Claroscuro

2013
documentary, 58 min.

documentary, 58 min.
 
Synopsis
español
La historia de niños cuya piel no soporta la luz del sol ya que tendrà consecuencias mortales. Sus vidas cotidianas en un ritmo invertido a la noche, su desesperaciòn y sus momentos de felicidad, su fràgil existencia.

english
The story of children whose skin cannot be exposed to sunlight as this would have lethal consequences. Their daily routines shifted to night-time, their desperation and moments of joy, their fragile existence.

deutsch
Die Geschichte von Kindern, deren Haut kein Sonnenlicht erträgt, weil es tödliche Folgen hätte. Ihr Alltag mit dem in die Nacht verschobenen Rhythmus, ihre Verzweiflung und ihre Glücksmomente, ihre fragile Existenz.

Long synopsis in English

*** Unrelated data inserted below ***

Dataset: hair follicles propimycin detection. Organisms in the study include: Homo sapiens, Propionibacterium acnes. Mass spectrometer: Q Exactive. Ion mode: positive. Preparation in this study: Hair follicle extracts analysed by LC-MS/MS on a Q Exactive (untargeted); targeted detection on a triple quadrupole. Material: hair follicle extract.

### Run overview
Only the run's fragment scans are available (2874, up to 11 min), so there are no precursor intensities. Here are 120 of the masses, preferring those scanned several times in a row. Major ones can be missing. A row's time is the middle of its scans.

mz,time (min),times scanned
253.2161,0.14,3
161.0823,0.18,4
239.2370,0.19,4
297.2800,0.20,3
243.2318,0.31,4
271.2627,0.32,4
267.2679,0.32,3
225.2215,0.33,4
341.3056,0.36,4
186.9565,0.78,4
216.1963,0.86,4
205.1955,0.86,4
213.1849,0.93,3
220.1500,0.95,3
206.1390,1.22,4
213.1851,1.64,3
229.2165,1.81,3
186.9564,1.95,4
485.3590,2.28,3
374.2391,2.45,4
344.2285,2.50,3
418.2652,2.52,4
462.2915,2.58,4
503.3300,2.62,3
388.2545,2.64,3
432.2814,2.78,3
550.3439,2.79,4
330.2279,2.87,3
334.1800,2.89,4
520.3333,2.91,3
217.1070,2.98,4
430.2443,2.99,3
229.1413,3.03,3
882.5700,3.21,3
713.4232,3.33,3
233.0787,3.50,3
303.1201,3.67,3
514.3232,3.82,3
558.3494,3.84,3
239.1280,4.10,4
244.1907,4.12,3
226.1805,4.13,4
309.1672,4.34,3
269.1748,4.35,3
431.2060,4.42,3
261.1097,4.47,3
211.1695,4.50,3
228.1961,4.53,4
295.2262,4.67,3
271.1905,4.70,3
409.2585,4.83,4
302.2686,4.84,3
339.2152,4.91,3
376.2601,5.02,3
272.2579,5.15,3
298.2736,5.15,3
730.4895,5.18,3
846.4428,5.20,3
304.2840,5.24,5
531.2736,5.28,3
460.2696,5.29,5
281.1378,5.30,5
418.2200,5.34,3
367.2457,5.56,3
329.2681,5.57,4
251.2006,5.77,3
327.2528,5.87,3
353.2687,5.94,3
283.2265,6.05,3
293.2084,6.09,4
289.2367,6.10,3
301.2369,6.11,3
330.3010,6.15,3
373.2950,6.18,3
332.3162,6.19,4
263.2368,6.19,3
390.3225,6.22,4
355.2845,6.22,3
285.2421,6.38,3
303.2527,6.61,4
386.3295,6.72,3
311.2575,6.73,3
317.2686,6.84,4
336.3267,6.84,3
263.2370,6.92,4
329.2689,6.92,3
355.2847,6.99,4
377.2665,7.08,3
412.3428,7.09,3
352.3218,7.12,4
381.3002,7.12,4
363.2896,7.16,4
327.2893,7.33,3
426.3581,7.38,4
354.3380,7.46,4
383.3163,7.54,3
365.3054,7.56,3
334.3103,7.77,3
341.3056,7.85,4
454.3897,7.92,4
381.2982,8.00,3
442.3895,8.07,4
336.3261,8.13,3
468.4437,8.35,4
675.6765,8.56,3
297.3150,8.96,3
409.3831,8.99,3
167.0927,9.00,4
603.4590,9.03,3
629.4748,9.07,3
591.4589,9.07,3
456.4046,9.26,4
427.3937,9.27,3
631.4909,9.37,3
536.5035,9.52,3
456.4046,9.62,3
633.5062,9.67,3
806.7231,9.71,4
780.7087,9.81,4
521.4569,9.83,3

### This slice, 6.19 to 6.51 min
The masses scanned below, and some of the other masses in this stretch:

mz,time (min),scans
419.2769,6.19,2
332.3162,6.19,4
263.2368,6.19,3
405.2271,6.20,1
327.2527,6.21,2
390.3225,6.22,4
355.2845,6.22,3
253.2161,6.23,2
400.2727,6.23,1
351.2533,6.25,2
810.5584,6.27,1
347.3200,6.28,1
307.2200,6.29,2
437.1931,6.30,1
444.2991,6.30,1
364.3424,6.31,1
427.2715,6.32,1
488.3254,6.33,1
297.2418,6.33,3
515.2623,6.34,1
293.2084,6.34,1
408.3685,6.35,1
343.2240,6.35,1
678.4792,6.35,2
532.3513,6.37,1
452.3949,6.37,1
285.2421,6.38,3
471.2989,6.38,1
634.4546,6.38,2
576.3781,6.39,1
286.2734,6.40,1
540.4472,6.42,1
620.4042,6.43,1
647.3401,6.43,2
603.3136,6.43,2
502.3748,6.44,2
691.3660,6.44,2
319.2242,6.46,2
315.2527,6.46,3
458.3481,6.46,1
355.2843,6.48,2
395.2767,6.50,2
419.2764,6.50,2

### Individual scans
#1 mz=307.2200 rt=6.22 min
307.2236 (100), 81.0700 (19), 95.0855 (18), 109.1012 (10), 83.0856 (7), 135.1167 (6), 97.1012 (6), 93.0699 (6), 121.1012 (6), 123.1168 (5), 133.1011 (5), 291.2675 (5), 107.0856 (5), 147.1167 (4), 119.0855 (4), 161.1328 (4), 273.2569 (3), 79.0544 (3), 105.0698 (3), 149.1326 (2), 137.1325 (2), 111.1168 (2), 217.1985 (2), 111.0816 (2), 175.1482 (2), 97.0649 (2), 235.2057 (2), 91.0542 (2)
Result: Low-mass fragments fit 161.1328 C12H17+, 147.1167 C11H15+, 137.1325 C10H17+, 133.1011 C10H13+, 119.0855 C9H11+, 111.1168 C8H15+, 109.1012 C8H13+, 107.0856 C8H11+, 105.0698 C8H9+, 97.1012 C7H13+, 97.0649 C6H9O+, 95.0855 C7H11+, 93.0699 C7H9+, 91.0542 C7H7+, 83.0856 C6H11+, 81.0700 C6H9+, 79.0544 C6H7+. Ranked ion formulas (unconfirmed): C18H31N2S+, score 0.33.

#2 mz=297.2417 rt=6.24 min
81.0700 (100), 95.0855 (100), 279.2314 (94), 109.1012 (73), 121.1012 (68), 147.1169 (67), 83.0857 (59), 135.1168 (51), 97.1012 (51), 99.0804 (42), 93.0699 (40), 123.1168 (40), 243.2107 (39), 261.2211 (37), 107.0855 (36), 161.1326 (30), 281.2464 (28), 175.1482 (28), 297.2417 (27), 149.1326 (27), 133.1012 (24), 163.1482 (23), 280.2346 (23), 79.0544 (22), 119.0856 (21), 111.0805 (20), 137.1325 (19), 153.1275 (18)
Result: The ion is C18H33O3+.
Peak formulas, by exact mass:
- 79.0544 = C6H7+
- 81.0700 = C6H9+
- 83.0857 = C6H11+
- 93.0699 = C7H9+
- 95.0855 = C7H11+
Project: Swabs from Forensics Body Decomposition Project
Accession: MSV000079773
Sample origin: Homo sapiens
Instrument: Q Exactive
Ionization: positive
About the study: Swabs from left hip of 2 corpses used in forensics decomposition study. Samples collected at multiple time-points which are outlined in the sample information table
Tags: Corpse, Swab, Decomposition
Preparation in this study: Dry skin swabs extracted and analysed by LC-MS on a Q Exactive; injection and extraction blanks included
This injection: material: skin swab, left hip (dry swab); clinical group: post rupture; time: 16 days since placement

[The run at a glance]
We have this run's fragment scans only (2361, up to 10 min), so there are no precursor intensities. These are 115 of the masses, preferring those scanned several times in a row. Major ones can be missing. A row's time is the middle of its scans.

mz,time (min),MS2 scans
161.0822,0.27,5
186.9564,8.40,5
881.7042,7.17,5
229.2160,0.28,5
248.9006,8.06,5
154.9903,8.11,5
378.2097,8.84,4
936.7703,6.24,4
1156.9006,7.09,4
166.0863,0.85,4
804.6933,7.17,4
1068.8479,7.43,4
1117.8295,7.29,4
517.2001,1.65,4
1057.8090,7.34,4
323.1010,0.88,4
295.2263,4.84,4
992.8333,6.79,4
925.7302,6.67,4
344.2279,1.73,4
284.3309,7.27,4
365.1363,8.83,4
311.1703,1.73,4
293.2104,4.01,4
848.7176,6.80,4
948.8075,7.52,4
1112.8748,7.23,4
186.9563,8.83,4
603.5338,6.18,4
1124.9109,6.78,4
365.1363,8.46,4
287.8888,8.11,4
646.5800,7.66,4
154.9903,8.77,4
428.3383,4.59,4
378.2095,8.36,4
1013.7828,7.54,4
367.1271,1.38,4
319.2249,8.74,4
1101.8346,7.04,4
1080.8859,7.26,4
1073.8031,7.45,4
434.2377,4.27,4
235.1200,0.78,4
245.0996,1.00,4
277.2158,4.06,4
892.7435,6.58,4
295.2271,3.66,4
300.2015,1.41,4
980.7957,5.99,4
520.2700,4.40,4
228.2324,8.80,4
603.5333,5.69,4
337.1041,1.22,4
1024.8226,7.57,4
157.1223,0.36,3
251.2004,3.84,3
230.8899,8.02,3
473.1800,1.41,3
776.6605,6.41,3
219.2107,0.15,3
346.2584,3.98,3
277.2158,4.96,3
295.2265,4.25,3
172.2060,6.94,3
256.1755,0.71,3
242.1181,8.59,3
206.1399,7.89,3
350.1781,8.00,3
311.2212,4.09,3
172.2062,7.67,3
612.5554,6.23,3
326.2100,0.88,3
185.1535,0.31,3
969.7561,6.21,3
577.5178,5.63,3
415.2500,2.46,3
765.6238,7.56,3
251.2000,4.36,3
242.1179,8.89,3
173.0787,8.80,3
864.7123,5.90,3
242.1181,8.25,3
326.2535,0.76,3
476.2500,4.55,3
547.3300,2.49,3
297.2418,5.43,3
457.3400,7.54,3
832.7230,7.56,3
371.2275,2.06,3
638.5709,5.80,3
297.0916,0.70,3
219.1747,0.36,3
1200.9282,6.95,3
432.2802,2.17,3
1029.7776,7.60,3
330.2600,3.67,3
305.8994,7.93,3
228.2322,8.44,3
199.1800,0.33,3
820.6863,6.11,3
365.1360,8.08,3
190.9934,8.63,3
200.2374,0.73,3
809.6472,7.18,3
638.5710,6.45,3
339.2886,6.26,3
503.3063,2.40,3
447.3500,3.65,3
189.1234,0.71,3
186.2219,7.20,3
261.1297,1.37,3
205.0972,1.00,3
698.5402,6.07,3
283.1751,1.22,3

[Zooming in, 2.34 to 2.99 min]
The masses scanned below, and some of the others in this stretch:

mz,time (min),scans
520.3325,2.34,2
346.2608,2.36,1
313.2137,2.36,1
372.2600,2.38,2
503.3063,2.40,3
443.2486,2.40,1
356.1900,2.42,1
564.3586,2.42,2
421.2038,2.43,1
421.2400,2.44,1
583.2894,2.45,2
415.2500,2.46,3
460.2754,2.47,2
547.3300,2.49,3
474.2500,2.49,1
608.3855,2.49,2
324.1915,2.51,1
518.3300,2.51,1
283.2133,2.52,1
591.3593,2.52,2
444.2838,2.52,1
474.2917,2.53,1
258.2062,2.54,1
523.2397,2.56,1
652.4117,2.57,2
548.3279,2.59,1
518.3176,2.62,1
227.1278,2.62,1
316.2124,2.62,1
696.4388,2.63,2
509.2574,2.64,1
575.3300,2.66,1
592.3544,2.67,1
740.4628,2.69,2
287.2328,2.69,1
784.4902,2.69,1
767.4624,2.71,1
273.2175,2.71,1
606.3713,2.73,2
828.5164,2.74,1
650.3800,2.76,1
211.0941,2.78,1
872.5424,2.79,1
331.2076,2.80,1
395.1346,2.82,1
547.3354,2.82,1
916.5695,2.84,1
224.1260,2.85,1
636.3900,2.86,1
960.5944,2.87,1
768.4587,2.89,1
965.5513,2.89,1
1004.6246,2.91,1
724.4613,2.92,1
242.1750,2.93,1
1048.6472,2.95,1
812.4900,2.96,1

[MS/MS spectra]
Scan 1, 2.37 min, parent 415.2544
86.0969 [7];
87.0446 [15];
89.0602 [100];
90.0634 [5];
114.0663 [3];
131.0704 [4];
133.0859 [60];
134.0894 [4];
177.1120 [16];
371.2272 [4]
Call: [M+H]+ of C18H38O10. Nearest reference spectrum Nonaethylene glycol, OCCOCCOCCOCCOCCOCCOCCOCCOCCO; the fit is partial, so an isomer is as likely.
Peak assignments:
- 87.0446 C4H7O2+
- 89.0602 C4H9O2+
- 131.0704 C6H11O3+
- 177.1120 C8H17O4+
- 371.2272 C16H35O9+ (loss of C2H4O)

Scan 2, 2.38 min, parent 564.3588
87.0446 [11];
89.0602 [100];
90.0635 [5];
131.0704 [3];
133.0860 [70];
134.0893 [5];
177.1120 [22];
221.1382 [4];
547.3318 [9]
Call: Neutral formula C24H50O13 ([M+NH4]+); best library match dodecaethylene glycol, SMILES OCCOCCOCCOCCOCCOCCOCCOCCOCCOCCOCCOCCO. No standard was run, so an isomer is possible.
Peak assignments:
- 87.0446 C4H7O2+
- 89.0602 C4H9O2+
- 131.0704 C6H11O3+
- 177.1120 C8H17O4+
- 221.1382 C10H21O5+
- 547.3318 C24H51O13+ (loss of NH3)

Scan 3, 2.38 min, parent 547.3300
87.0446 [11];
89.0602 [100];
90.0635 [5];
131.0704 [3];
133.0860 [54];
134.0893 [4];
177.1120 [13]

The film portrays the lives of three children and two teenagers who are affected by the rare genetic skin condition, XP (xeroderma pigmentosum). With this disease, exposure to UV radiation causes irreversible damage and in the worst case lethal skin cancer. The film is set in Cuba, where XP is ten times more prevalent than the world average. The government responded by developing a relevant national programme. The film shows the final week-long summer camp that took place before this programme was discontinued for financial reasons. Moments of isolation experienced by the sufferers at home are thus contrasted with moments of collective joy during the nightly excursions at the summer camp. But the film also shows the struggles involved in dealing with the disease. Over time, those who comply strictly with the safety rules and remain shut in at home behind blacked out windows waste away and risk becoming depressive; those who go outside during the daylight hours and ignore the illness suffer skin damage and its unpredictable consequences. The mother of one of the affected children, who also suffers from the illness, dies during the three-year shoot. It is a dilemma between obedience and freedom, where either option comes with a heavy price. The children and teenagers experience this dilemma in a quintessential, heightened manner, lending the film a universal human dimension.